Their trilogy match will take place at ONE: REVOLUTION this Friday, 24 September, and both men are highly motivated to clinch the series decider and leave Singapore with the gold.
Reigning strawweight king Pacio and #1 contender Saruta have already shared nine rounds together in the Circle, so they know each other well. That familiarity will make it more difficult than ever to secure the win, so only a career-defining performance will be enough.
With fight night just days away, here are the keys to victory in what promises to be another fascinating contest.
#1 Saruta’s Front-Foot Strategy
“The Ninja” took the fight to Pacio when he won their first World Title clash back in January 2019, and he needs to employ similar tactics in their rubber match.
The 34-year-old shut down much of the Filipino’s offense by stepping forward to apply pressure. Pacio was more hesitant and threw fewer strikes when he was forced onto the back foot, opening up more space for Saruta to dictate the proceedings.
As a result, the Japanese star had more chances to land his thudding punches and less to worry about when shooting in for takedowns.
By leading rather than following, Saruta gained the edge in marginal situations — connecting first, countering well, and getting on top.
Ahead of the trilogy, “The Ninja” promised to “show [Pacio] hell” and “drag him to the bottom of the sea.” If he works in behind his heavy right hand and low kicks – which create space to move forward – he has a great chance of doing that.
#2 Pacio’s Control Of The Circle
Like his opponent, Pacio must find ways to control the Circle, and this will be a crucial battle within the wider scope of the five-round contest.
The Team Lakay man reversed his fortunes in April 2019 when he defeated Saruta with a stunning knockout in their second bout, and most of his success came from standing his ground or moving forward.
Pacio threw and landed more, which gave him extra confidence and snowballed into the spectacular fourth-round stoppage.
While it was still a competitive fight until the finish, “The Passion” was less limited in his ability to execute his striking game. That put much of the pressure on Saruta, who became less efficient with his own strikes and takedowns.
But while “The Ninja” can move forward until he grabs hold of Pacio, the reigning titleholder must be careful to blend his aggression with angles so he can stay out of his opponent’s clutches.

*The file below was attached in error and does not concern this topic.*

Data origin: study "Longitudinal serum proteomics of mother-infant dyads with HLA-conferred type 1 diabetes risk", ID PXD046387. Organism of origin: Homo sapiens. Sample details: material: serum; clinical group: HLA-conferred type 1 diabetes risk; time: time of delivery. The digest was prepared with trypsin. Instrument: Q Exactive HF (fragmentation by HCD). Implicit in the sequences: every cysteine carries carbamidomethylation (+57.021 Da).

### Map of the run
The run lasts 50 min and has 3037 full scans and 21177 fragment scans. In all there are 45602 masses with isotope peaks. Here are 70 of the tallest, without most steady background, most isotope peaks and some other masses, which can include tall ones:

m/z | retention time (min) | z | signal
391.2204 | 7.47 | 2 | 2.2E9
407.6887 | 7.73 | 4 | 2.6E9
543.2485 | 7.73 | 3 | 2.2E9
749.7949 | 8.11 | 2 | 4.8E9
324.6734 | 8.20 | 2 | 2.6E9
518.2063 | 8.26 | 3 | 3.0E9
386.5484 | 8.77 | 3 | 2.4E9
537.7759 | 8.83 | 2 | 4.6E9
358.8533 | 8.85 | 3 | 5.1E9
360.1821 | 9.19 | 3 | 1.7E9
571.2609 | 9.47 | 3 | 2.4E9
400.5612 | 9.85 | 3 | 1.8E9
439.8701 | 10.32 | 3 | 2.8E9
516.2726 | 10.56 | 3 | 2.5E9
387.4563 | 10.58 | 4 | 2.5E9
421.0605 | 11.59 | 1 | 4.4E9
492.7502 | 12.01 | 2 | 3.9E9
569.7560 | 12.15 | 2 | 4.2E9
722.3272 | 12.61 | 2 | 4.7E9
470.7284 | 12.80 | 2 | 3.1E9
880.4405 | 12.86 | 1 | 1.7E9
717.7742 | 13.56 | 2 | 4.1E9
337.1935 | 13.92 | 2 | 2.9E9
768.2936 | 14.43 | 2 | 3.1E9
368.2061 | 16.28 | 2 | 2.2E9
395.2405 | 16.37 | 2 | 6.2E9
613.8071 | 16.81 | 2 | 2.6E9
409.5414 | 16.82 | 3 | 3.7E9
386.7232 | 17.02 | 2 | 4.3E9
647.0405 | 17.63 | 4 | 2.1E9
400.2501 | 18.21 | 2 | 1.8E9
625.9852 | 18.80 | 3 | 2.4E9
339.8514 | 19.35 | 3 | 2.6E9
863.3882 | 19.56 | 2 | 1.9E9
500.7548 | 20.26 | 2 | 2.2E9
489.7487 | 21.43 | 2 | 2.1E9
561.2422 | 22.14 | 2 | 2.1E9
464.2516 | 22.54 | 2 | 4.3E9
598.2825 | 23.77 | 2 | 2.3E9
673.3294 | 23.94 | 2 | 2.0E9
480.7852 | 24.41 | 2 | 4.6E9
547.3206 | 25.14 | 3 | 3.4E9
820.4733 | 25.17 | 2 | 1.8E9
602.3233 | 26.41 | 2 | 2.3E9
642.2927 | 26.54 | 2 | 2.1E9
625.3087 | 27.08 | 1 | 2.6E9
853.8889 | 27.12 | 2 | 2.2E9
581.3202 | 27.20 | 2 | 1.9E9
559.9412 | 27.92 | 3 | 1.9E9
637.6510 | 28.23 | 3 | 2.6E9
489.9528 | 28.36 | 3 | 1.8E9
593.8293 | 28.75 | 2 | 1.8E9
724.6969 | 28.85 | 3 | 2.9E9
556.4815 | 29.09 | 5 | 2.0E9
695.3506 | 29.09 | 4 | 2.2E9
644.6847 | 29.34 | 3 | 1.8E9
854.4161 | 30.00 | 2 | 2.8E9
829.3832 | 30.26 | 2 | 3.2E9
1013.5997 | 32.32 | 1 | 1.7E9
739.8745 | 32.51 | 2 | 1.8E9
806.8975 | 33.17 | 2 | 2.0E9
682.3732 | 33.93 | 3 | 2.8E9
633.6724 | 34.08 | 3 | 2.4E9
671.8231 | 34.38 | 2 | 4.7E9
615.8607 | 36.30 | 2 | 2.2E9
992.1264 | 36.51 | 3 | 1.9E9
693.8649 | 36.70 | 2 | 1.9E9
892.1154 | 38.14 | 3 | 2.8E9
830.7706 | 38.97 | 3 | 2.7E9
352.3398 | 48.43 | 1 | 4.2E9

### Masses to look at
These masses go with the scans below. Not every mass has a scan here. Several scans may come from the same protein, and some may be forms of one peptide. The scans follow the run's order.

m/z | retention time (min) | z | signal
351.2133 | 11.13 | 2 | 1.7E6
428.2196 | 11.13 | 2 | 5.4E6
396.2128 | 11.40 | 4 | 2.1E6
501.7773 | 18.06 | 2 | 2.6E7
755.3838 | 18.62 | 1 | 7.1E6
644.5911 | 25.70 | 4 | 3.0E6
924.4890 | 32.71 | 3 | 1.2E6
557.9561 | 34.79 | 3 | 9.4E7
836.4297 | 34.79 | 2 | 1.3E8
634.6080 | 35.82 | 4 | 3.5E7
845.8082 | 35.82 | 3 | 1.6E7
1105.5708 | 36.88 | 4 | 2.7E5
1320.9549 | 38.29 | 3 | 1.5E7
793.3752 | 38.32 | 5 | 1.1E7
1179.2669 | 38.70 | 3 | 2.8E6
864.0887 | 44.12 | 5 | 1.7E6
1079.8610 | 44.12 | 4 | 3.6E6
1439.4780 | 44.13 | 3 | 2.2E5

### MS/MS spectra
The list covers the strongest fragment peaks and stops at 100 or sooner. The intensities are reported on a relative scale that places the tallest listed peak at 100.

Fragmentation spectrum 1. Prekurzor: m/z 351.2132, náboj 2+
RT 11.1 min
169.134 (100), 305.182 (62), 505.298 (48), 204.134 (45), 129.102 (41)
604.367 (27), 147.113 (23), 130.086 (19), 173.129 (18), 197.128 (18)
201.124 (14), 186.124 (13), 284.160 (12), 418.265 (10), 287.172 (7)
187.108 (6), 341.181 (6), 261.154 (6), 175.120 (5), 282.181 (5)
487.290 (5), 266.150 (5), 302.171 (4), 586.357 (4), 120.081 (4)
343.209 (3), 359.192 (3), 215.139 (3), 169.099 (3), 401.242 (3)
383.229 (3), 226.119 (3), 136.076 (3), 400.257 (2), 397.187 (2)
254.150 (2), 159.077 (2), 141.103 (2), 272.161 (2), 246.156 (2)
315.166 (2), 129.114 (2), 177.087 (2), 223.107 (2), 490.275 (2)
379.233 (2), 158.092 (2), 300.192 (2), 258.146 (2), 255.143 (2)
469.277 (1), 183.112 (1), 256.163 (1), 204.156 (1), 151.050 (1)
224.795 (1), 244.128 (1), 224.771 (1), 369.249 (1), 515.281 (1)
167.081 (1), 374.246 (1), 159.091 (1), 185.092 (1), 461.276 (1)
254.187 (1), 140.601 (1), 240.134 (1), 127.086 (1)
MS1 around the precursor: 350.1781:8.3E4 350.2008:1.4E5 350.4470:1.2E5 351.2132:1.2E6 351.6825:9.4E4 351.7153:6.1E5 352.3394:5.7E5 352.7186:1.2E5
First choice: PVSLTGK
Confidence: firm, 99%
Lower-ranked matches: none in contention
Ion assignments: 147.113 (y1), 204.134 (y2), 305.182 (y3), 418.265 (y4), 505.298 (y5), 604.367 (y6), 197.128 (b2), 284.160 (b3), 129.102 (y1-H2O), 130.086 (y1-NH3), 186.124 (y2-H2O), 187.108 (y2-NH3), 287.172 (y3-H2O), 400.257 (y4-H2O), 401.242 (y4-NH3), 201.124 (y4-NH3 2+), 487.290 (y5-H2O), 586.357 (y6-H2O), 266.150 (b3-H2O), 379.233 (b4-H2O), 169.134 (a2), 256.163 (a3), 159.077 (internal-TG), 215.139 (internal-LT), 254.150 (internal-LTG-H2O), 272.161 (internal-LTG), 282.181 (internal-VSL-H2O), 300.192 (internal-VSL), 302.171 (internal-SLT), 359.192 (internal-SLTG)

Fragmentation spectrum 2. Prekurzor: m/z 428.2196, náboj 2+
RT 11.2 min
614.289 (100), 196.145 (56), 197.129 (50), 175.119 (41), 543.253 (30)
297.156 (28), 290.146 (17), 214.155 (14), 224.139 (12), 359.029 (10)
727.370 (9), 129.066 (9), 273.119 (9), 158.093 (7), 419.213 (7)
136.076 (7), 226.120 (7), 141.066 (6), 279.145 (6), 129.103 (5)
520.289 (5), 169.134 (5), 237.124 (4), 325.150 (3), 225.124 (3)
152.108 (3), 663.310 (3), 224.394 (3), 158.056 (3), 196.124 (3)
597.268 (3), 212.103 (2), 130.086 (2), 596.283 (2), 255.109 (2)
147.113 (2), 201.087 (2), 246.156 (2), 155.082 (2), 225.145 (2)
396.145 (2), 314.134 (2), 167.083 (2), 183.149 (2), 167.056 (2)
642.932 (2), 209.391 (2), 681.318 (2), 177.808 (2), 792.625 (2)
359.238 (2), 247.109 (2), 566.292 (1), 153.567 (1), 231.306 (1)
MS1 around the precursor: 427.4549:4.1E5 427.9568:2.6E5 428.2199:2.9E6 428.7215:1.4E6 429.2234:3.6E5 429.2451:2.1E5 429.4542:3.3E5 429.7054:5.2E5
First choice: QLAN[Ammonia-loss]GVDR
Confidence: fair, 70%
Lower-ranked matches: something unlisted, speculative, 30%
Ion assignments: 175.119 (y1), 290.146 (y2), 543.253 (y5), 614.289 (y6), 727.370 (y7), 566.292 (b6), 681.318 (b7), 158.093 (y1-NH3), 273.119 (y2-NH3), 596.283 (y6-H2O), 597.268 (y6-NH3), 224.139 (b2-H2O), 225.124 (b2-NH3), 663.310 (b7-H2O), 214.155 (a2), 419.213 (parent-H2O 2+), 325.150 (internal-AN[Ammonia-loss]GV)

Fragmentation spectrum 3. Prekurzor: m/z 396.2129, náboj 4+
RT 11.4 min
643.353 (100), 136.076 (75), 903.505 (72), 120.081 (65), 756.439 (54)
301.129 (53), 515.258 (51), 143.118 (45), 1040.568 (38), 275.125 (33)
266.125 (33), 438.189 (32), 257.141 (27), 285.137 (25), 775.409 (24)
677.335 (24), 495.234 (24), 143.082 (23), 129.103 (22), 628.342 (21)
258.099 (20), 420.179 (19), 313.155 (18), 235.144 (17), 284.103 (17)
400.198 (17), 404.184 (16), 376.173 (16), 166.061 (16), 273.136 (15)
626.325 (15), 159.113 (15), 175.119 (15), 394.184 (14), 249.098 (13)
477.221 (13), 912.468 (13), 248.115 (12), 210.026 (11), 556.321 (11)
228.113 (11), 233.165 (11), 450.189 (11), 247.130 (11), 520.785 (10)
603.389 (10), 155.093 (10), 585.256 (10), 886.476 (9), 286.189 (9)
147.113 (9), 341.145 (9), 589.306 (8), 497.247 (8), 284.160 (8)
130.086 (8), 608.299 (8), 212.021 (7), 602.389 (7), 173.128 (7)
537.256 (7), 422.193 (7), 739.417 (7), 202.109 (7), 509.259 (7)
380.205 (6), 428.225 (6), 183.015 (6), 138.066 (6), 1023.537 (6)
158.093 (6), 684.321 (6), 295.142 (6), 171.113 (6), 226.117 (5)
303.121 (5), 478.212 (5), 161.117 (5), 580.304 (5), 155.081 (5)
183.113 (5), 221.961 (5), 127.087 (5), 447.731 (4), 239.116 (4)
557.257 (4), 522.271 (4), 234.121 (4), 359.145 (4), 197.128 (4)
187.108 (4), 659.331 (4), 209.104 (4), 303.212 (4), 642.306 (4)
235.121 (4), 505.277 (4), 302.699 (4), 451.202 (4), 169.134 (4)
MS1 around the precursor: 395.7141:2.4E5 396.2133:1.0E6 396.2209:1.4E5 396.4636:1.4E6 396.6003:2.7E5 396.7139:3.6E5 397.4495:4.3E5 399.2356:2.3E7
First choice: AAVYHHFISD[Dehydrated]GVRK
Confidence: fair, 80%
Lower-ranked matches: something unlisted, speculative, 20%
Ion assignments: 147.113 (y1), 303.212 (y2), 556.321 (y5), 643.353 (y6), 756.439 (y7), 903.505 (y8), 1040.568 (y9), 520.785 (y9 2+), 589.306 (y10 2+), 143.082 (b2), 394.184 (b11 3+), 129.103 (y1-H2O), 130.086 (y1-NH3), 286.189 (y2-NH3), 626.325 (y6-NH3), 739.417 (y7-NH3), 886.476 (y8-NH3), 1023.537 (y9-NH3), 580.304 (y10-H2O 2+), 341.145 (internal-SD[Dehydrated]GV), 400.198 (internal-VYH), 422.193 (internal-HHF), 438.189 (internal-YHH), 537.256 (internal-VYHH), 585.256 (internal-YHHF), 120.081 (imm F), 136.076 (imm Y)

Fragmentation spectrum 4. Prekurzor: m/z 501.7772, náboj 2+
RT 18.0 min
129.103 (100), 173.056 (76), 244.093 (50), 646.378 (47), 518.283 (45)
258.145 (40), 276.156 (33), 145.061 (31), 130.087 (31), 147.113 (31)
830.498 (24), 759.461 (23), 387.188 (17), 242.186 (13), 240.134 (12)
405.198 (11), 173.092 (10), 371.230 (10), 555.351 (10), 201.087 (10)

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#3 Saruta’s Heavy Top Game
If Saruta can get close enough to get his hands on the Baguio City man, there’s a good chance he can use his wrestling to get on top.
He utilizes strong single- and double-leg takedowns and combines technical finesse with the sheer power of his muscular frame to barrel opponents to the canvas.
Once on top, the stocky Japanese man is hard to move, but he must find the right balance between keeping the tricky Filipino pinned, scoring with strikes, and advancing position.
“The Ninja’s” ground-and-pound is concussive – as we saw in his win over Daichi Kitakata – yet to throw with more power, he needs to create more space. With that in mind, he could be better served by using shorter strikes and trying to maintain control to pass if he wants to make good on his promise to submit “The Passion” with a rear-naked choke.
Either way, grounding Pacio is the best way to nullify his dangerous options, while Saruta would have multiple attacking options to choose from.
#4 Pacio’s High-Kick Money Shot
Control of the fighting area will be useful for Pacio, but its biggest payoff could be putting him in the right positions to score with his bout-ending kicks.
He searched for it relentlessly against Saruta in both previous fights and eventually found the perfect timing for his KO victory.
Other efforts came close, but the finish came when he anticipated Saruta’s rush and uncorked a right kick, which landed with the knee as the Saitama native charged in.
Saruta can defend some of these shots, but “The Passion” will like his chances to sneak at least one through over the course of 25 minutes – and that always spells danger.
Still, he needs to use his high kicks sparingly enough to avoid being predictable, as Saruta took him down off those attempts in their first bout.
If the 25-year-old wushu stylist scores with his low kicks and intersperses them by going up high, that could leave “The Ninja” guessing, and potentially, open for an attack.